HW03
Assigned:      MON 01 FEB
Due:              FRI 12 FEB

Problem 1.   Barton Problem 2.1, p.67.

Problem 2.   Barton Problem 2.2, p.67.

Problem 3.   Barton Problem 2.3, p.67. Note that solving for the Green's function involves ONE equation and ONE unknown for a first order differential equation -- it is easier than the second order. Hence no determinate is required and the concept of the Wronskian becomes superfluous since there is now only one solution to the homogeneous problem and you need at least two for the notion of "two linearly independent solutions" to make sense.

Problem 4.   Barton Problem 2.4, p.68. Hint: This is a special (easier) case of the full Einstein solution presented in detail in Barton's Appendix D, so read over that carefully.  Note that solving for the Green's function involves ONE equation and ONE unknown for a first order differential equation -- it is easier than the second order. Hence no determinate is required and the concept of the Wronskian becomes superfluous since there is now only one solution to the homogeneous problem and you need at least two for the notion of "two linearly independent solutions" to make sense.

Problem 5.   Barton Problem 2.7, p.68. Typo: "...by the method of Section 2.2...." and not 2.3. This is an IVP not a BVP!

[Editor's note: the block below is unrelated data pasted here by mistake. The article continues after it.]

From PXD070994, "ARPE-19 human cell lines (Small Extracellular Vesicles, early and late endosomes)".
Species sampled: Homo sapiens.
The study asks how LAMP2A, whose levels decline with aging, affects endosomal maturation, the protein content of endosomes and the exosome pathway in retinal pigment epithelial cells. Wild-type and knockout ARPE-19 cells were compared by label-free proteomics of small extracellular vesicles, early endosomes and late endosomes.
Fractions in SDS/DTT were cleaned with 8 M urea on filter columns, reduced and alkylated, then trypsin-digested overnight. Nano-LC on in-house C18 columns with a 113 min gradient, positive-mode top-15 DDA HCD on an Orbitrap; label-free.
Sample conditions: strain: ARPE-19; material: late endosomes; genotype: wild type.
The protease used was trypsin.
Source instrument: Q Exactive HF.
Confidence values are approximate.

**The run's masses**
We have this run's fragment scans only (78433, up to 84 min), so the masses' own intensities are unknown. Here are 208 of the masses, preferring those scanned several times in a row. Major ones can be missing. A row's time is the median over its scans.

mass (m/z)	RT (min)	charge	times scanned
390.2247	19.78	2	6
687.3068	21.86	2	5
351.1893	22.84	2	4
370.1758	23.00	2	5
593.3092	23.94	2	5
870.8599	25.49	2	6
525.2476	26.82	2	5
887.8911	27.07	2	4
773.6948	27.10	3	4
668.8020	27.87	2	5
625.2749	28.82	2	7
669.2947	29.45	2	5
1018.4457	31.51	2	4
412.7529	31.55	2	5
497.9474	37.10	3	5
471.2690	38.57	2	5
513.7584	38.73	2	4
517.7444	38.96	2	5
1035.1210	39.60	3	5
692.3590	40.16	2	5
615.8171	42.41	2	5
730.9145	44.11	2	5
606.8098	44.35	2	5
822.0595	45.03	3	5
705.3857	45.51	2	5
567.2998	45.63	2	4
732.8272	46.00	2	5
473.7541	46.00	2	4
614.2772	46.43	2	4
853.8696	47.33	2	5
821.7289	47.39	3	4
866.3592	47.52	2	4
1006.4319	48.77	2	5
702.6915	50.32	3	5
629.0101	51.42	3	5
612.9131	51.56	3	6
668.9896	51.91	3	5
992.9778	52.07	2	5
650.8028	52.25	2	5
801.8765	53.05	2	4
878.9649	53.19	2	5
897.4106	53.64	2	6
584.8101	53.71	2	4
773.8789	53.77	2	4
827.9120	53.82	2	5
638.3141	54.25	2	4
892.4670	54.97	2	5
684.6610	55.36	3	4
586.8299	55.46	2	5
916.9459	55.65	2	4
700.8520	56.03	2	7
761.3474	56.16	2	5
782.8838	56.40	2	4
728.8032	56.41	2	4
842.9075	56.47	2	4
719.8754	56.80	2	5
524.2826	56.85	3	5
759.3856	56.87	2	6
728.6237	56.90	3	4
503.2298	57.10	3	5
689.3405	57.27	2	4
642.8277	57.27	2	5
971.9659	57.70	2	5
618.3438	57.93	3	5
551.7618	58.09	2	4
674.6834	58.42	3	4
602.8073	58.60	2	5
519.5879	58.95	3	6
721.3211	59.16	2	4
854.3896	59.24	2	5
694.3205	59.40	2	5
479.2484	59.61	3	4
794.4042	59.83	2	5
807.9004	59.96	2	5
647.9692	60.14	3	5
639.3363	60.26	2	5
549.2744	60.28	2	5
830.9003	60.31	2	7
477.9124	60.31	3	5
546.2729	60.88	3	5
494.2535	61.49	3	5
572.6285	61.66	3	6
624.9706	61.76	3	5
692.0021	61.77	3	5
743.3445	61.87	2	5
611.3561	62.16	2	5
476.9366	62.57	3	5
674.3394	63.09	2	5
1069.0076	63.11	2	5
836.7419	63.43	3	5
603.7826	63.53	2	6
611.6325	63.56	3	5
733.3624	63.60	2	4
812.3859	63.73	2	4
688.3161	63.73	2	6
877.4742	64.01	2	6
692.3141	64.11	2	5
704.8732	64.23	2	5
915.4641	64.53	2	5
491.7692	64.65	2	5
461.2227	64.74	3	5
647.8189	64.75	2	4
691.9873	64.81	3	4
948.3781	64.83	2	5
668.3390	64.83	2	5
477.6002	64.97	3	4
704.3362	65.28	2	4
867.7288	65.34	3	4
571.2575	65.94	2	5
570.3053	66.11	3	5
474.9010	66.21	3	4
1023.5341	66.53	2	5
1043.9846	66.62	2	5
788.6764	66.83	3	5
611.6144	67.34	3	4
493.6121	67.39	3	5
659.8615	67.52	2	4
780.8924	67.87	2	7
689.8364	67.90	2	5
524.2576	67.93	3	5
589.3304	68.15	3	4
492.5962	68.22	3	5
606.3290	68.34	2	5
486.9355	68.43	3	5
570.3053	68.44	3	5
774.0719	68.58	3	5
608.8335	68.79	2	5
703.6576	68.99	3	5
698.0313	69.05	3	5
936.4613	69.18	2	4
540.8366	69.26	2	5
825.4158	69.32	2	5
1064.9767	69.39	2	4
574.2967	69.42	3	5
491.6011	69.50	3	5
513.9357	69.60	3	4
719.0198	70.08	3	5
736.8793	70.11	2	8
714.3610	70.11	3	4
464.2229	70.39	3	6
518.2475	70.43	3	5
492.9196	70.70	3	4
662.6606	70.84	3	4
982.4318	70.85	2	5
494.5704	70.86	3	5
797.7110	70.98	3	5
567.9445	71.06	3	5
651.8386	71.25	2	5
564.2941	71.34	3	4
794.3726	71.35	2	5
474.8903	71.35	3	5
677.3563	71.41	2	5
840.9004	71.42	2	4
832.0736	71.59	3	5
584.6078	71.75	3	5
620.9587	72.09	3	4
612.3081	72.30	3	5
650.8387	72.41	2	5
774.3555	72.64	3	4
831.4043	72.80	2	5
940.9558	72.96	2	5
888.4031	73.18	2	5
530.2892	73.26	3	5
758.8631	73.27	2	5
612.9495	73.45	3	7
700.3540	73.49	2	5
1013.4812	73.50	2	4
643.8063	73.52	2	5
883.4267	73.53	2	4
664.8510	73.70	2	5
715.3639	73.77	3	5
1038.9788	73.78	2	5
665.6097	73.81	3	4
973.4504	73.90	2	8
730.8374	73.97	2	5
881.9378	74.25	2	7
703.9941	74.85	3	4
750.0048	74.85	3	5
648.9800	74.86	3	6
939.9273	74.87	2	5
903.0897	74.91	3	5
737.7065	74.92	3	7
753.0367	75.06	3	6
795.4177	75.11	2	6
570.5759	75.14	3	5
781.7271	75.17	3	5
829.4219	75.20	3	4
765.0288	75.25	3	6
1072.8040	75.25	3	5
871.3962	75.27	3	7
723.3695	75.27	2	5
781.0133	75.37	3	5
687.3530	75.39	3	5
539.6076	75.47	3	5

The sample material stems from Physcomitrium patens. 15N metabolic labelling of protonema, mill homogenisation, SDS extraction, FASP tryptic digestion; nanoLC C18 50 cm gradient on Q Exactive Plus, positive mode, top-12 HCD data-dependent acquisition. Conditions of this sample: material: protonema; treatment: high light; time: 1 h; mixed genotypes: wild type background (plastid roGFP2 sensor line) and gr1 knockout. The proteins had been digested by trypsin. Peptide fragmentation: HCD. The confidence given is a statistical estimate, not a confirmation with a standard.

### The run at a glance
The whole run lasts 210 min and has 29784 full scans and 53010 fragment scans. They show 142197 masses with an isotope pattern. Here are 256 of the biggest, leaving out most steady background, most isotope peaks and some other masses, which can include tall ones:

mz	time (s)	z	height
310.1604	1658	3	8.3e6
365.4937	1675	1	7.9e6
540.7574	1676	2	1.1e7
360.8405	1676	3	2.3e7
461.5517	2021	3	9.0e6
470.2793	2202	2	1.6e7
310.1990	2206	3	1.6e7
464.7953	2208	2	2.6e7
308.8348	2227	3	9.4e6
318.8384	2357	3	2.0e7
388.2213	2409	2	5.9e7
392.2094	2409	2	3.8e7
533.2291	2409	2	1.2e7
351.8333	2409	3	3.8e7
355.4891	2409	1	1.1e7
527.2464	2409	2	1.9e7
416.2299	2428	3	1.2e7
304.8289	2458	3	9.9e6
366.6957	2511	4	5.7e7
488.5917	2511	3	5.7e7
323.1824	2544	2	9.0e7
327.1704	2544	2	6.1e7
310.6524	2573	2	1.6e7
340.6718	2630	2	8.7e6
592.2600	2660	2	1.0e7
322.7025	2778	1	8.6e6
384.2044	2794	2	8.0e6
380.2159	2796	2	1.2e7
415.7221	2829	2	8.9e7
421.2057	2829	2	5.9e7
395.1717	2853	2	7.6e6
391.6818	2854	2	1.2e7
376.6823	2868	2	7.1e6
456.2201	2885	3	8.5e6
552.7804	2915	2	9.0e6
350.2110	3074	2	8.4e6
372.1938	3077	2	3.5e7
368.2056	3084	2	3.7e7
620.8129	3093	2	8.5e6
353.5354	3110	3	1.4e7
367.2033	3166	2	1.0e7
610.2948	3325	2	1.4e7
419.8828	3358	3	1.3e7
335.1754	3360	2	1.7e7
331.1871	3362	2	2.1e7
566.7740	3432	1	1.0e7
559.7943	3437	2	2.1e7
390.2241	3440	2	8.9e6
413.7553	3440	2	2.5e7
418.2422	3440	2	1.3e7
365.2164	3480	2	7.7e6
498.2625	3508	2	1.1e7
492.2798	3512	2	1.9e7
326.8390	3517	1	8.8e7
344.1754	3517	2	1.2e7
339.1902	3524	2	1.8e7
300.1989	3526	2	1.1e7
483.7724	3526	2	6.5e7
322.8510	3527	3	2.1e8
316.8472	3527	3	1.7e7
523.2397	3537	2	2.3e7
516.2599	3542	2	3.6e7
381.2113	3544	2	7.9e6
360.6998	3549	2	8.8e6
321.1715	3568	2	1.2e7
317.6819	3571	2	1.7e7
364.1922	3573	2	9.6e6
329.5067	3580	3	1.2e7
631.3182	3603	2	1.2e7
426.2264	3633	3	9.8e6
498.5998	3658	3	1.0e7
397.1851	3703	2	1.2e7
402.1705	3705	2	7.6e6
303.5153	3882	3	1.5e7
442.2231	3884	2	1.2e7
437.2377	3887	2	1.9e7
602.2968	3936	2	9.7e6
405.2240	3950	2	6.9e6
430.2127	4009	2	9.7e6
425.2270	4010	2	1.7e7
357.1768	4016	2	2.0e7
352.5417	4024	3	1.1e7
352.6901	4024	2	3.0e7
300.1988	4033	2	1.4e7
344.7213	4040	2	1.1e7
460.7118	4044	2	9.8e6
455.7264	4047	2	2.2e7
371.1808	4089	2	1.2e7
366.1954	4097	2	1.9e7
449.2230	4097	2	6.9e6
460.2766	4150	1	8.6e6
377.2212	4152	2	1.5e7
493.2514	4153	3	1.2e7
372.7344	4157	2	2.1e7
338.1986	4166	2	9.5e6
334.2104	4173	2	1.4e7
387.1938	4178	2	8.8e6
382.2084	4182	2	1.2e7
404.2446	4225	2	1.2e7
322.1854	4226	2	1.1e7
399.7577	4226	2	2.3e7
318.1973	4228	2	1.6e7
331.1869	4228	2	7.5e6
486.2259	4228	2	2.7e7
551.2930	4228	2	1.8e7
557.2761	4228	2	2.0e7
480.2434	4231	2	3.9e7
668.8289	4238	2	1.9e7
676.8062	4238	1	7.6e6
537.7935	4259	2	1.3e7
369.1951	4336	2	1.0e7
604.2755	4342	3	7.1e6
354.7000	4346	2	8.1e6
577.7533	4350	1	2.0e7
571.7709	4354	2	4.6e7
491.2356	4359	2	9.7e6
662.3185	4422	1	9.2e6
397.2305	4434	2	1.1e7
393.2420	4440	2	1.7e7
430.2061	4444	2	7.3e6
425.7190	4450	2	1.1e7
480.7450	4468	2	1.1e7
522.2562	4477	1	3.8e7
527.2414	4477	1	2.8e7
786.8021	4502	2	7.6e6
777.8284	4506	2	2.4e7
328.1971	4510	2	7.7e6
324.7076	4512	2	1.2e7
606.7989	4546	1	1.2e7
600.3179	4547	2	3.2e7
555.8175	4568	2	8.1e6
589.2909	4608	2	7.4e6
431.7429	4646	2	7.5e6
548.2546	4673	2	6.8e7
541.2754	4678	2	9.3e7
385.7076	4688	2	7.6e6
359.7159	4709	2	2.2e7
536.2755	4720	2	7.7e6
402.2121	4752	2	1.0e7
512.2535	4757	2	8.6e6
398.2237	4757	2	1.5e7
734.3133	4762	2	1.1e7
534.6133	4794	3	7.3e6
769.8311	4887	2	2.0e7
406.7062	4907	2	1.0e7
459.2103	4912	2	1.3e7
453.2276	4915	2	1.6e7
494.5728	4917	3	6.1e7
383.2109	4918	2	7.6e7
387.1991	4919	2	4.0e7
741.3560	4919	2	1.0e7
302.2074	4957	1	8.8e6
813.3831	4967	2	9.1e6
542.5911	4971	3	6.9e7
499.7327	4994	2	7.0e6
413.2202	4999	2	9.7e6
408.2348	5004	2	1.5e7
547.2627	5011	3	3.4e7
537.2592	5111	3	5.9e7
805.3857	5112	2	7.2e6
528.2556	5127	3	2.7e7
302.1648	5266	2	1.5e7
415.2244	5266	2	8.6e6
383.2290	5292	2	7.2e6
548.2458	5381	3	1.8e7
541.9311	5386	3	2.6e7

Problem 6.   Barton Problem 2.9, p.68. (Hint.) As in class, also provide a general expression for the kinetic energy as a function of time, and then analyze it in the limit that the driving frequency equals the -- damping shifted -- resonant frequency of the free oscillator and provide a description on the rate at which energy is transfered from the harmonic driving force into the damped oscillator. Finally, as in class, take the Fourier transform of the exact kinetic energy expression and analyze the results near resonance. (Hint: You should find that near resonance the resulting power spectrum becomes a Lorentzian, Barton Eq.1.2.4, centered about the resonance condition, which is now shifted slightly via the damping constant.) Show that as the damping goes to zero you recover the results in Problem 5, above.  Use the Lorentzian representation of the Dirac delta, also Eq.1.2.4. (Hint: Use Mathematica™! Also for the final Fourier transform be sure to use assumptions to force all time frequencies to be real and strictly positive. Otherwise you will get a lot of delta functions that are really all zero.)